Just because you have an incident response plan and an incident response team doesn't mean your organization is ready for a data breach.
Nearly three-fourths of US Fortune 500 companies now have set up incident response plans and teams in preparation for cyberattacks, but only one-third of them consider their IR operations actually effective in the face of a data breach, according to a new study.
The good news is that companies are creating IR plans and teams more than ever: 73% of Fortune 500 firms this year have IR plans versus 61% last year, and 72% this year have formed IR teams versus 67% last year, according to a new report by the Ponemon Institute. The bad news is that most of their C-level and above executives don't feel ready to handle a data breach and its fallout: 68% say their company would not be able to handle negative publicity in the wake of a breach, and 67% say their organization does not know the steps to take after a breach to ensure loss of their customers' and business partners' confidence and trust.
"They are more prepared, but not practiced, in data breach response," says Michael Bruemmer, vice president of data breach resolution at Experian, which commissioned the report on data breach preparedness. "Despite increased awareness, the business leaders who responded [to the survey] are not necessarily confident in their company's response."
Why the long faces? It could well be the constant wave of high-profile breaches -- mainly major retailers -- that has dominated the news this year, or maybe organizations have finally reached the acceptance phase of the inevitability of being breached. "Honestly, I think the Target breach was a watershed moment for those people saying 'it won't happen to us.' It happened at a very bad time for Target--right before Christmas and the holiday shopping season," Bruemmer says.
Target had a large security team, state-of-the-art security tools, but still got burnt. "Data breach preparedness is a team sport, not a compliance exercise," he says. "Just having a plan in place is not enough... It's about rebuilding brand reputation... That is part of the concern reflected in the results of this study.
So why are aren't Target, TJ Maxx, and others sharing their war stories to help the next potential victim?
Radio silence is the common aftermath of a big data breach. "Nobody has been talking about how to handle a breach. I hate to say it but Target, Home Depot, and other companies have been [noticeably silent there]. I haven't seen a lot of 'here's how we handled it, best practices and what we've learned," says Sean Mason, global incident response leader at CSC.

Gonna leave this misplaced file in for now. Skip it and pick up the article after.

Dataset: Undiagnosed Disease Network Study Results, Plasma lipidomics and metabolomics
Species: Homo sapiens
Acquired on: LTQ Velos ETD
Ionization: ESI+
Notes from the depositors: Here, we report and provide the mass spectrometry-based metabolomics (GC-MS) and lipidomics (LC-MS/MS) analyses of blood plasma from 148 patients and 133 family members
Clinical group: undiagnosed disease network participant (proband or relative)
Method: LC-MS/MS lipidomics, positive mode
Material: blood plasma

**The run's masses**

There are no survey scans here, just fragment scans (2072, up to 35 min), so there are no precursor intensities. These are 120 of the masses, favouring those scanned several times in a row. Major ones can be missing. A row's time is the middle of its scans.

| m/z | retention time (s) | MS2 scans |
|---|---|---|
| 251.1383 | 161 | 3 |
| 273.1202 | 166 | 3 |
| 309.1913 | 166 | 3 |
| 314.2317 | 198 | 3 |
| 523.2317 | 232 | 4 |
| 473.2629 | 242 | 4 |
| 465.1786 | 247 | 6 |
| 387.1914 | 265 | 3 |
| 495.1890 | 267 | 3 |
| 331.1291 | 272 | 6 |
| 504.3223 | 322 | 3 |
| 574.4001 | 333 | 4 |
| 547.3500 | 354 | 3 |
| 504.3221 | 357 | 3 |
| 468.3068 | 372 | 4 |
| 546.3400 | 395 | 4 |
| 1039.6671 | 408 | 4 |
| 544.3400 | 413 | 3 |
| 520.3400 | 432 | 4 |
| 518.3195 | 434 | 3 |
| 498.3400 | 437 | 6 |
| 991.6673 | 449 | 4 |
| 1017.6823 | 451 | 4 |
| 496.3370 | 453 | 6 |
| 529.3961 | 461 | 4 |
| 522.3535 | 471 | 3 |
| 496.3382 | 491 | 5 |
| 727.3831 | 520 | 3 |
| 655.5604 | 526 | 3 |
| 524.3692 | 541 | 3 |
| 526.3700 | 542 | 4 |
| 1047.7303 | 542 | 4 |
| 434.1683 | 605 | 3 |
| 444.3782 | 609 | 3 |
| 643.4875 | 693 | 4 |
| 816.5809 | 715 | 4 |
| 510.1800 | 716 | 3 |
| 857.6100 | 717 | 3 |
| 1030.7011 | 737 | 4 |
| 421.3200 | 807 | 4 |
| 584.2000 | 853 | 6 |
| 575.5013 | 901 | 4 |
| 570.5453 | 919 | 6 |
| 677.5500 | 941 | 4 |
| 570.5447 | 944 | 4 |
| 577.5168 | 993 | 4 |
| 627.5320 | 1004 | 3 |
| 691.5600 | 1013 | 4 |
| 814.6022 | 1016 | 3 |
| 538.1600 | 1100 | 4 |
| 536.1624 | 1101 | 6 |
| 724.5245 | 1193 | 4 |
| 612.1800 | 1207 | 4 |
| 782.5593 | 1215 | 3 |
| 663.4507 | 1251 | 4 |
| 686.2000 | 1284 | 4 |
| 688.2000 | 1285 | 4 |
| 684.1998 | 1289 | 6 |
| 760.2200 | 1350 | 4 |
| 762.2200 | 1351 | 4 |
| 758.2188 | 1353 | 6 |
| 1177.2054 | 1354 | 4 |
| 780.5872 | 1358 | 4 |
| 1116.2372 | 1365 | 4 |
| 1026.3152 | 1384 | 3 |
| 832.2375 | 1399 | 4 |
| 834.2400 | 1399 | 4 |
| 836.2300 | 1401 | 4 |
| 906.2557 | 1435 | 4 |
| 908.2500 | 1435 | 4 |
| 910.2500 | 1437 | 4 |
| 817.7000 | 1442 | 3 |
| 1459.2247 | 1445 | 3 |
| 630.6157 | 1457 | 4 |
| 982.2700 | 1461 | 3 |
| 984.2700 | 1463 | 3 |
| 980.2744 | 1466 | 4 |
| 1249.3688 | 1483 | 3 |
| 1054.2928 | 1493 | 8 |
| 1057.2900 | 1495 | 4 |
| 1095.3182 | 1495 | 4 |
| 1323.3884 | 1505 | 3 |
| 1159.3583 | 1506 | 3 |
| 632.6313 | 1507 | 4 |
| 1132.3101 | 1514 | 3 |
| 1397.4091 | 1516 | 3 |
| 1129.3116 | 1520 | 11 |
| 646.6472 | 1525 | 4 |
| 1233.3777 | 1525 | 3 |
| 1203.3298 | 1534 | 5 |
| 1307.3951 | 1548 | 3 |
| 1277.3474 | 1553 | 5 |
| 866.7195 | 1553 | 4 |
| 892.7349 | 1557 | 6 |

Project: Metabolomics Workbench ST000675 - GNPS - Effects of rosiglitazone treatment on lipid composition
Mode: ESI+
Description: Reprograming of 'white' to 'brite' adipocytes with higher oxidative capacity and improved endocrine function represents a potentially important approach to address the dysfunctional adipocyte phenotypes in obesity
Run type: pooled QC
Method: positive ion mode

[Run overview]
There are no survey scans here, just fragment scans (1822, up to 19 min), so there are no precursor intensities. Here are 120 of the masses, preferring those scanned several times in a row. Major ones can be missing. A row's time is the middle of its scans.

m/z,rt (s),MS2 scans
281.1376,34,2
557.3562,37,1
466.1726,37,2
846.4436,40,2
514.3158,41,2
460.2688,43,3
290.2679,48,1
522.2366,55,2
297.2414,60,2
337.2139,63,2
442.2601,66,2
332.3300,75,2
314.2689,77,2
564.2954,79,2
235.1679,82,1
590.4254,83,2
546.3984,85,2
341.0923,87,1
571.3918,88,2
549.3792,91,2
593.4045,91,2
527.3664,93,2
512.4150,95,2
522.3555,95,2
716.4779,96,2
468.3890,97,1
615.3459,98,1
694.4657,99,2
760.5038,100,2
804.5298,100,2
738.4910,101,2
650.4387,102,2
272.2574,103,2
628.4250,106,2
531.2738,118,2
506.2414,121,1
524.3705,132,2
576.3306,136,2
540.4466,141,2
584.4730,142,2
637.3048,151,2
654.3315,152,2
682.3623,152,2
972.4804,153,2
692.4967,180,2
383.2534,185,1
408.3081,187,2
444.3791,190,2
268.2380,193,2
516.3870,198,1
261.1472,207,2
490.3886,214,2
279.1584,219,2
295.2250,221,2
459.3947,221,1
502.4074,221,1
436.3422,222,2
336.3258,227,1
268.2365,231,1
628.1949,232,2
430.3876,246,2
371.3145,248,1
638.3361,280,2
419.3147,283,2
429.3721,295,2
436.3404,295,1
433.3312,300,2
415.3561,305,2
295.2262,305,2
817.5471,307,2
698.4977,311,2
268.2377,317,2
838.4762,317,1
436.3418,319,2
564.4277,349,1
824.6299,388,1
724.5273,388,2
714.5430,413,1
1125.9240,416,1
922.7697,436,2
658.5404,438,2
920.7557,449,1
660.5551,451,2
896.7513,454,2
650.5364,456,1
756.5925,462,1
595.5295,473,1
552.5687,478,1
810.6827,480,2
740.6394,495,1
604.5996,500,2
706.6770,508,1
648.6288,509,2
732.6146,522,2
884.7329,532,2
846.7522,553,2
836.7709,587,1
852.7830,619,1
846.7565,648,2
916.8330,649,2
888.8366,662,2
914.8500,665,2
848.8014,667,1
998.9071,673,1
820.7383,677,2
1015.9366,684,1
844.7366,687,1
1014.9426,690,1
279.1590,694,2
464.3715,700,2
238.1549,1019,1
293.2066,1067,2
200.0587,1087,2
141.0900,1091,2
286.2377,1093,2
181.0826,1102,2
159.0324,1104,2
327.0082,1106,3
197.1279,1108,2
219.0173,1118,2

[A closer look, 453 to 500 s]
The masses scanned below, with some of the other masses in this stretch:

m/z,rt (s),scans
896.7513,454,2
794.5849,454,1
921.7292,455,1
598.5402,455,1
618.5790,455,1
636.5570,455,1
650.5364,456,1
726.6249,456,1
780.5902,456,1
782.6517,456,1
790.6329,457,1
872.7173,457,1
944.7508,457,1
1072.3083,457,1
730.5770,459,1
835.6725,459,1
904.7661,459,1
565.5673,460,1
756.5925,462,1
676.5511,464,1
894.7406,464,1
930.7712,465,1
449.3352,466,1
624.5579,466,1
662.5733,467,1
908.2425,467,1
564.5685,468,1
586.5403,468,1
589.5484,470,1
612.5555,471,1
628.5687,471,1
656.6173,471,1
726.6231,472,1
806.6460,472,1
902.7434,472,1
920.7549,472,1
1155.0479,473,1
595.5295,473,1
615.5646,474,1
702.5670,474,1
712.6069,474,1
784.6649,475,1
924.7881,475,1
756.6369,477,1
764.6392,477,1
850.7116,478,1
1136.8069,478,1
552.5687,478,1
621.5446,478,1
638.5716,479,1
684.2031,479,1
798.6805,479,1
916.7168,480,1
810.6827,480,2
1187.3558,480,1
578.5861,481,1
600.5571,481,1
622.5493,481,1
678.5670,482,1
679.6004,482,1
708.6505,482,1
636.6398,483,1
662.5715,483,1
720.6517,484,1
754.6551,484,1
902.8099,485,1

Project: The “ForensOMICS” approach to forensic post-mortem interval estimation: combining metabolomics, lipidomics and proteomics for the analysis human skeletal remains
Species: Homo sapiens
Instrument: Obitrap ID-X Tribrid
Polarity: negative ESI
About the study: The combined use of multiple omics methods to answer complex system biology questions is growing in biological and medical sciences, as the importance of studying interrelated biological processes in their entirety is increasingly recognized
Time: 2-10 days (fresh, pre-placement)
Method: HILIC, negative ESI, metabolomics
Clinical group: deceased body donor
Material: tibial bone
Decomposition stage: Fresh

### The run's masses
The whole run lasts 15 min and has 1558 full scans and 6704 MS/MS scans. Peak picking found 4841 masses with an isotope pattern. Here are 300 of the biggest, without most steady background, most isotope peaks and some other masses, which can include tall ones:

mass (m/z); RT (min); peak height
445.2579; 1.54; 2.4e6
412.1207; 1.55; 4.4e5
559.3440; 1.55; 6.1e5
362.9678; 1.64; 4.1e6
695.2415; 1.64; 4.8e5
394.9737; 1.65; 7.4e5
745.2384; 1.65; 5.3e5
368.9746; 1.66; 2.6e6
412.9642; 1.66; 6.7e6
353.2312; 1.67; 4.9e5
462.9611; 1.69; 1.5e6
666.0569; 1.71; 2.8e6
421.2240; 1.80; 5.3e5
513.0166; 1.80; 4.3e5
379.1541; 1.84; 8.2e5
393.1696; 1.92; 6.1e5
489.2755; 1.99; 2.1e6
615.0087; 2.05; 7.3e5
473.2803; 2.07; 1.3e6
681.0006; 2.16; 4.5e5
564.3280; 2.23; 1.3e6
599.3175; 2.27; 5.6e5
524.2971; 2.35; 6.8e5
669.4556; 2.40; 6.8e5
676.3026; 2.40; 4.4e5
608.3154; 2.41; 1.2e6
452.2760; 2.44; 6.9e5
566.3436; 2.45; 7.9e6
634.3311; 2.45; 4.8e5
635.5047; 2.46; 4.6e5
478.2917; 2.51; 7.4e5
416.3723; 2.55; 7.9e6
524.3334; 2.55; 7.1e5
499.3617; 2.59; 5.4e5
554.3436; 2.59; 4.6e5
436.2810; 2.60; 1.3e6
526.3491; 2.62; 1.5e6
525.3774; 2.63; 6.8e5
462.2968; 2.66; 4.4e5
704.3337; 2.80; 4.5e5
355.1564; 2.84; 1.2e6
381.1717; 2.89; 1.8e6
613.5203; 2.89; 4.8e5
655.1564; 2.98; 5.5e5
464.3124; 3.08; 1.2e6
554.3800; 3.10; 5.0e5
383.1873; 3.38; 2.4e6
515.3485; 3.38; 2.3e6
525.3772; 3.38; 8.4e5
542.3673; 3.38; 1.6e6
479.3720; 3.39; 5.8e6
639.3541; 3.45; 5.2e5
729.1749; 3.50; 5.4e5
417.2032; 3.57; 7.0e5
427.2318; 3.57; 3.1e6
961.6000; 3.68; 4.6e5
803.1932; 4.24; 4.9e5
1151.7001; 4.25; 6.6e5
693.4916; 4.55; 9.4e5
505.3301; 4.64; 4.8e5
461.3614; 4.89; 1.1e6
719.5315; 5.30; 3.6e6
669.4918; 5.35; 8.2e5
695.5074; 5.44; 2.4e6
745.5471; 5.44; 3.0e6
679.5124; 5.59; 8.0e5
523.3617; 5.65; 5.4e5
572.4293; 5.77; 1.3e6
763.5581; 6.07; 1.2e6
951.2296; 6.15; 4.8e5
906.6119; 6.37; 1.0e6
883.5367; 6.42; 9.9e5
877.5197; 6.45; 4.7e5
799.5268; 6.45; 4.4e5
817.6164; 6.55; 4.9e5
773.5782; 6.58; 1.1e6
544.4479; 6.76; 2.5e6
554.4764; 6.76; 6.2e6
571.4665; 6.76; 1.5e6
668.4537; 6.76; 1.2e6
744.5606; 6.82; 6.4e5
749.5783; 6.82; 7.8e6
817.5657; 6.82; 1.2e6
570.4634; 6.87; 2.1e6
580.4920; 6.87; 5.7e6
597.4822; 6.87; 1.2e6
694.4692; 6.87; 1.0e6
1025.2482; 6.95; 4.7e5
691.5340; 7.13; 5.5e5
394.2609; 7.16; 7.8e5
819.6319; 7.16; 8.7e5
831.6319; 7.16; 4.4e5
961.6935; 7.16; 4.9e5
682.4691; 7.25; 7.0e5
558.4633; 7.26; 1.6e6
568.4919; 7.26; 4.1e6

The lack of postmortem discussion is likely due to corporate legal teams urging silence rather than full disclosure. "I don't know if it's a liability thing" for these companies, Mason says. "But the large CERTS and SOCs that are more established and who know their stuff inside out and have gone through battle after battle speak out at conferences," he says.
Lockheed Martin, for instance, went public with how its renowned "kill chain" security architecture helped it detect and shut down an intruder in its network using legitimate credentials, including a stolen SecureID token in the wake of the RSA breach. The attacker used valid credentials of one of Lockheed Martin's business partners, and got caught red-handed when the defense contractor's security tools detected uncharacteristic data access by that user.
[A rare inside look at how the defense contractor repelled an attack using its homegrown 'Cyber Kill Chain' framework. Read How Lockheed Martin's 'Kill Chain' Stopped SecurID Attack.]
Peter Clay, CISO at CSG Invotas, says given that companies that were fully compliant with their industry standards (think PCI) and regulations still get hit, the market is moving toward data protection rather than pure compliance driving enterprise security strategies. "The impact on their business was signficant," Clay says of the retailers that have been hit in the past year. "There are executives losing their jobs."
Having an IR plan in place isn't enough, either. Organizations need to practice deploying incident response plans with regular simulations, akin to fire drills.
"So it's great you have a plan. But a plan is just guidelines... a template. That's not the answer, especially if you don't have people practicing it day in and day out," CSC's Mason says. "We've seen a lot of customers not necessarily asking for help in the IR plan, but on tabletop exercises" for it, he says.
To top it off, there's very little review and updating to existing IR plans: nearly 40% say they haven't reviewed theirs since they created it, 41% have no set timeframe for reviewing it, and 14% say they review theirs yearly, according to Ponemon's report.
Of the more than 560 respondent firms, 43% said they had experienced at least one breach in the past 12 months, up from 10% from the same survey conducted by Ponemon in 2013.
The full Ponemon report, "Is Your Company Ready for a Big Data Breach? The Second Annual Study on Data Breach Preparedness," is available here for download. Meanwhile, data security will be a front-and-center topic next week at Interop in New York City.Kelly Jackson Higgins is the Executive Editor of Dark Reading. She is an award-winning veteran technology and business journalist with more than two decades of experience in reporting and editing for various publications, including Network Computing, Secure Enterprise ... View Full Bio